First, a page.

The response from the community also was very good. They extended utmost cooperation to this project and realized its benefits. Through this project, we also found a way of getting a 3rd party feedback about the work of our health staff, problems faced by them, and attitude and response of the community.

2.INFANT AND YOUNG CHILD FEEDING[IYCF]

Background

In Chikaldhara, Amravati district a workshop was called by Commissioner ICDS in 2005. In this workshop, a presentation on IYCF really impressed me. This was to be the beginning of a long term association of BPNI[Breast Feeding Promotion Network of India] with Jalna district. BPNI is an organisation promoting the cause of Breast feeding and young child feeding. It has on its rolls few paediatric doctors, counsellors, and what they call ‘mother support group’ members. This team is dedicated and committed and handles the subject extremely professionally. When we realised, that early and exclusive breast feeding alone would contribute maximum to the prevention of child deaths, we sat thinking. Something had to be done urgently.

What was done 

Although I am an MBBS, I did not know many things about this subject, usually passed off as mundane, or too well known to be discussed.         Although breast-feeding was a common practice in rural areas, it was neither early, nor exclusive. Nor were the weaning practices understood. But more importantly, the BPNI’s training module made us realise why we had not been able to achieve something significant so far. Most of our training programmes were one way knowledge thrusting ones. But this training module was skill based and with emphasis on counselling. Plus it hammered the details of this subject in the minds of participants. Thus from a simple ‘do early and exclusive breast feeding’ lectures, our staff began to move to –when to approach, how to approach the beneficiary, who else to approach, how to initiate discussion, how to explain the minute details etc.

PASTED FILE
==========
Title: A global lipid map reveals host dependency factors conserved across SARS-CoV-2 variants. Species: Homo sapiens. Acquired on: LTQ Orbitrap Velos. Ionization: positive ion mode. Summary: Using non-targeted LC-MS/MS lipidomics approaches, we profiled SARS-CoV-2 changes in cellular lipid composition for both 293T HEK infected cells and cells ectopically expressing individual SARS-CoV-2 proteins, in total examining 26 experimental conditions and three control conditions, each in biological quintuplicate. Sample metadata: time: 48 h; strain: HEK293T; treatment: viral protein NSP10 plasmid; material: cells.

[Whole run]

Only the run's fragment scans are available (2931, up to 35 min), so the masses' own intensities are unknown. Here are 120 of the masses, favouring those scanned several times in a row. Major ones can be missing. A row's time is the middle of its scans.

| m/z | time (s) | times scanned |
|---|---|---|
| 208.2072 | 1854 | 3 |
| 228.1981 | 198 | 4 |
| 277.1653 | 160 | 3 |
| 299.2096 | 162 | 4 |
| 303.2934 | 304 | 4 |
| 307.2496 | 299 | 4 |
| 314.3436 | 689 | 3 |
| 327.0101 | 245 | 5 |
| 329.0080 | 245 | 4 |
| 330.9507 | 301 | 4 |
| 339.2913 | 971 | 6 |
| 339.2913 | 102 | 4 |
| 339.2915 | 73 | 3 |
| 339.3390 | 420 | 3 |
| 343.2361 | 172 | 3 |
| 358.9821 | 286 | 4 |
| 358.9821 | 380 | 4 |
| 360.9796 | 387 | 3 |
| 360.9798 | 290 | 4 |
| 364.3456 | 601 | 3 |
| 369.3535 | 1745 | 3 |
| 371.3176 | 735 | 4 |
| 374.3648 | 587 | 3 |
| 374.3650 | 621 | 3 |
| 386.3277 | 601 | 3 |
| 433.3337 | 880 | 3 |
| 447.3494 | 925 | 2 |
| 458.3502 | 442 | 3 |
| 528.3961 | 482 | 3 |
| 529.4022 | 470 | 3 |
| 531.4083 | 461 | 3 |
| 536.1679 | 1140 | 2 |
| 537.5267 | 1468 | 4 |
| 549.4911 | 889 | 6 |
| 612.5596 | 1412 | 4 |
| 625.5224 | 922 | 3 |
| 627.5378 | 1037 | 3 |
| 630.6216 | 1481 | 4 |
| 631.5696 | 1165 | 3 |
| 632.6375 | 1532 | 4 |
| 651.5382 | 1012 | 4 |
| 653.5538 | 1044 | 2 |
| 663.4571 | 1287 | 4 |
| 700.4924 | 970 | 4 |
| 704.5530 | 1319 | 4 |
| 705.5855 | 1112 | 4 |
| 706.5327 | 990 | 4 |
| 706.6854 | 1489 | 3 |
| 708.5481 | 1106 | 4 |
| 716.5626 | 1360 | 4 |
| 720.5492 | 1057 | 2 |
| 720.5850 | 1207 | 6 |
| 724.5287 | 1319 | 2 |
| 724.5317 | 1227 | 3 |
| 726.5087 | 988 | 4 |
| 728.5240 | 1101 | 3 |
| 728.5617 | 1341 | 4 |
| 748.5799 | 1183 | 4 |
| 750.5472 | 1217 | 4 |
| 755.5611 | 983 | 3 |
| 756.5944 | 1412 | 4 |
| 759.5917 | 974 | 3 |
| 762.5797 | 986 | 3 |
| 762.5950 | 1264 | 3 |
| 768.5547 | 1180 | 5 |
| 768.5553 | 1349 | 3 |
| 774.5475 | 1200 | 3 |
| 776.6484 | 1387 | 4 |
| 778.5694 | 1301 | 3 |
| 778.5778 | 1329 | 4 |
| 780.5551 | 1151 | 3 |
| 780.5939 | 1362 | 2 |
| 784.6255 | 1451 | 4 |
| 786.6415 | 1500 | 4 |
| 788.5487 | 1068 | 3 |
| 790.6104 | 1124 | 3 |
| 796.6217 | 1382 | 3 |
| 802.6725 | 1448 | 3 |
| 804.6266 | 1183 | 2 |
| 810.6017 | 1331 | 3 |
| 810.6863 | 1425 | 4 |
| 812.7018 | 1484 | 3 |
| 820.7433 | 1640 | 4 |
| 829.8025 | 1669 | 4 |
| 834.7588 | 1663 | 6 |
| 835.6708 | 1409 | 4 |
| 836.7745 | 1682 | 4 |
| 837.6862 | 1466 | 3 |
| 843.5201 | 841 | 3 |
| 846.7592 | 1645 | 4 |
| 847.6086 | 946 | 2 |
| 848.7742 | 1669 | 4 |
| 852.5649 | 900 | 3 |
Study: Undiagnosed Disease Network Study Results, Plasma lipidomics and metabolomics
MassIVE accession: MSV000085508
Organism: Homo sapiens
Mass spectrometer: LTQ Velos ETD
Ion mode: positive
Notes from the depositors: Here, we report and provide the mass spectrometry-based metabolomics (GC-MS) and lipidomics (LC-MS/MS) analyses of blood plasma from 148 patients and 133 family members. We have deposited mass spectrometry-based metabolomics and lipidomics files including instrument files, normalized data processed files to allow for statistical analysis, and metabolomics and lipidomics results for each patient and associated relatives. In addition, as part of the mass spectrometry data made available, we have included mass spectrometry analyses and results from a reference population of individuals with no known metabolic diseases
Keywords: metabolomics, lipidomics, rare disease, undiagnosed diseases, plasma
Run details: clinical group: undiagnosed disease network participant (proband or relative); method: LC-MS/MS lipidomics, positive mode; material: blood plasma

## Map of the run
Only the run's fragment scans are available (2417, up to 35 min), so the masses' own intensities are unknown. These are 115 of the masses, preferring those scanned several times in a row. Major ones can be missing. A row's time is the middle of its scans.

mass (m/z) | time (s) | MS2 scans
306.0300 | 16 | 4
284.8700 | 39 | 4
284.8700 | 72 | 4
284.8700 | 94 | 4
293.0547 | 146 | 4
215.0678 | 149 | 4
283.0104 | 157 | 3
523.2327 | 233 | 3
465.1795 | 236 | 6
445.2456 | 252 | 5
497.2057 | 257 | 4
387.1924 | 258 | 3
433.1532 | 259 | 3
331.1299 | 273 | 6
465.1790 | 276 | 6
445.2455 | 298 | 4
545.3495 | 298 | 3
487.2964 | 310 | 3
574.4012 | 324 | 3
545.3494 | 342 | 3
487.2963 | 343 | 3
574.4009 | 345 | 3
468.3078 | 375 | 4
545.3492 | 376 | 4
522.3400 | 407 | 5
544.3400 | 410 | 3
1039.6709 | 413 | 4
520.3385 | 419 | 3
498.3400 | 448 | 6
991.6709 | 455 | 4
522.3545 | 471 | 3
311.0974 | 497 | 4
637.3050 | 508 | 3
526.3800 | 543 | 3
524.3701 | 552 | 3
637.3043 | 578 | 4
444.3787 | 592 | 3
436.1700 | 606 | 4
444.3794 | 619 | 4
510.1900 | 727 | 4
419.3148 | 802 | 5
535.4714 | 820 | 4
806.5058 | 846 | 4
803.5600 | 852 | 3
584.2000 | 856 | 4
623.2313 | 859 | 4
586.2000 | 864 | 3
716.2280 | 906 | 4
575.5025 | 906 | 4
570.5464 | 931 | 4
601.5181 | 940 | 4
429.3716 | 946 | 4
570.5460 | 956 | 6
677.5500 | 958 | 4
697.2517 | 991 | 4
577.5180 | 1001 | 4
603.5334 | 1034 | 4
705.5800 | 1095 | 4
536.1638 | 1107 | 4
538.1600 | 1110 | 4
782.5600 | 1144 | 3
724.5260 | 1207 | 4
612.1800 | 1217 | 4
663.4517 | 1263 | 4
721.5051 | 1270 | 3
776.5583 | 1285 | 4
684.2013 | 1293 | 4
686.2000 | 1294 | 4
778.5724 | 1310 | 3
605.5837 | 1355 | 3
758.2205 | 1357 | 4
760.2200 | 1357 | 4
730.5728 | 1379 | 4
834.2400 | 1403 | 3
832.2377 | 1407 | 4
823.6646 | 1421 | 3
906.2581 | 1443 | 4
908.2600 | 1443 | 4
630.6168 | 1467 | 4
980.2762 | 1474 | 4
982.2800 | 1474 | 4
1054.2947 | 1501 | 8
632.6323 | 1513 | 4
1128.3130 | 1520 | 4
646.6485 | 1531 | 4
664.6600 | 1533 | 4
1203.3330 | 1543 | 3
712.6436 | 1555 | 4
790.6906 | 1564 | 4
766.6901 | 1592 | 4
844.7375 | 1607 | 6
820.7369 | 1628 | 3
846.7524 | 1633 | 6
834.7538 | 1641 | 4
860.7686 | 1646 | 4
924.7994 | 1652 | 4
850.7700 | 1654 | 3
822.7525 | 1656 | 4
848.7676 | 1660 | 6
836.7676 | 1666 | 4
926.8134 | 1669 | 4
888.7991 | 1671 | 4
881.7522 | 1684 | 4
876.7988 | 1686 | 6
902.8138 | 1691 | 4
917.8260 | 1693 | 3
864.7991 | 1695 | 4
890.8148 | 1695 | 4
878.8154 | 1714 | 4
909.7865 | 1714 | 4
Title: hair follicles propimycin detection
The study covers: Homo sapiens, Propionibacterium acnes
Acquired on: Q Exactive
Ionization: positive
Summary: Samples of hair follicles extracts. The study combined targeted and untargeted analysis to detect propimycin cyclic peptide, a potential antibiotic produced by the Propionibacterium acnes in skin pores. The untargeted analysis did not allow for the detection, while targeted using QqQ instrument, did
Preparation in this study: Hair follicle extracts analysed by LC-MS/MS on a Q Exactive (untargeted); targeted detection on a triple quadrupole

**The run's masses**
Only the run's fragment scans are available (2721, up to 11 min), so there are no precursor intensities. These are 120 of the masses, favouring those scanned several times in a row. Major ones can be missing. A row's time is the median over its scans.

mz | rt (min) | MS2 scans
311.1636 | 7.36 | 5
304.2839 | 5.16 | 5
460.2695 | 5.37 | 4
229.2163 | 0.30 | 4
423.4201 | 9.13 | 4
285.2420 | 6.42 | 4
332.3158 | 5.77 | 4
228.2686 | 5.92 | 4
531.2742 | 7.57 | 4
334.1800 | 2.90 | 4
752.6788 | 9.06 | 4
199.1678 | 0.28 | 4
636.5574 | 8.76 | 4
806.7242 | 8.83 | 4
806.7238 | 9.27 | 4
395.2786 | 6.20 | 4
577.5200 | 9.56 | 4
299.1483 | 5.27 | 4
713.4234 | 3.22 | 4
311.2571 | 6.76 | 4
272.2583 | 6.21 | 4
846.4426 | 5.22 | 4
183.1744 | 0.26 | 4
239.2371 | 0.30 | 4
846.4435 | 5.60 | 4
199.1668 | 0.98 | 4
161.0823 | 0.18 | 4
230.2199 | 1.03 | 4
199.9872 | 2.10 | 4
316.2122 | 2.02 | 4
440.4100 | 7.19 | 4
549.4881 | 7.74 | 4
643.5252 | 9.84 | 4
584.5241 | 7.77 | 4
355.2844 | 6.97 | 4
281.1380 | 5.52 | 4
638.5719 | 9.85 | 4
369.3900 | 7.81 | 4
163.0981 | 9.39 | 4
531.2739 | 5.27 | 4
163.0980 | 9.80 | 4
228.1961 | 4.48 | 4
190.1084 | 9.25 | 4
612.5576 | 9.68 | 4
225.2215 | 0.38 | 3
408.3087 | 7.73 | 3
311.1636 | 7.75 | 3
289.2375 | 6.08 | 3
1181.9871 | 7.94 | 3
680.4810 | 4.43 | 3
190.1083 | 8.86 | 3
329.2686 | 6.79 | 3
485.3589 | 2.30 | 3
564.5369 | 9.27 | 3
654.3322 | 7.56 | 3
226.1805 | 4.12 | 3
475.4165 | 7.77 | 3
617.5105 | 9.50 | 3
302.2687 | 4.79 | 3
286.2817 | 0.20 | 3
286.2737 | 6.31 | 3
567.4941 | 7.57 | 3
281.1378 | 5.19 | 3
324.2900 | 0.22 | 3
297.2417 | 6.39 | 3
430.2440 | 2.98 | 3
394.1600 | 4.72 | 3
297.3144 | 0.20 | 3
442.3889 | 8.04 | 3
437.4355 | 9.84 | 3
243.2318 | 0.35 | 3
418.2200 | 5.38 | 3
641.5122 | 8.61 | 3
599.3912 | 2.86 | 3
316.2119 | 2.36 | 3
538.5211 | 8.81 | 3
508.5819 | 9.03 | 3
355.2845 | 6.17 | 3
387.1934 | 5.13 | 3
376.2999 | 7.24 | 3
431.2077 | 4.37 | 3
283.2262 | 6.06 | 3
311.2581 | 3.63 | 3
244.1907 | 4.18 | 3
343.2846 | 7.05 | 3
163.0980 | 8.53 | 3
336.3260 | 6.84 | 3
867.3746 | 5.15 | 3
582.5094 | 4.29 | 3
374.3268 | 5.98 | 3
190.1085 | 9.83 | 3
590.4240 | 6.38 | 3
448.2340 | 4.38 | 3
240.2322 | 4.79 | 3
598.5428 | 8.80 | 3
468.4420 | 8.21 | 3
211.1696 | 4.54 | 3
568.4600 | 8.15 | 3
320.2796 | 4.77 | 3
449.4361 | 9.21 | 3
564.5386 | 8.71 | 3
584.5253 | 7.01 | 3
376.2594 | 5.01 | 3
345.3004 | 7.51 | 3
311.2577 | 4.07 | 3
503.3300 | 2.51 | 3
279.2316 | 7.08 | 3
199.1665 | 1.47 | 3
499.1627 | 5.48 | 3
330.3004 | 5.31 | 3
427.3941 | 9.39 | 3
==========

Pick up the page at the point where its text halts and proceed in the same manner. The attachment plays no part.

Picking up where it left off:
The process was started in 2006, with a three day T.O.T for 33 trainees, mainly Anganwadi supervisors and some health staff. This was followed by a one day sensitisation in batches for all the Anganwadi workers. The initial trainers were followed up through repeated knowledge and counselling tests and continuously evaluated. To give them exposure of real counselling, they regularly visit maternity homes. Three of our trainers were certified as State level trainers.

What  distinguished the process in Jalna district from other districts was that in Jalna, funds under various schemes such as RCh, Jalswarajya were utilized to carry such trainings to the community.

Outcome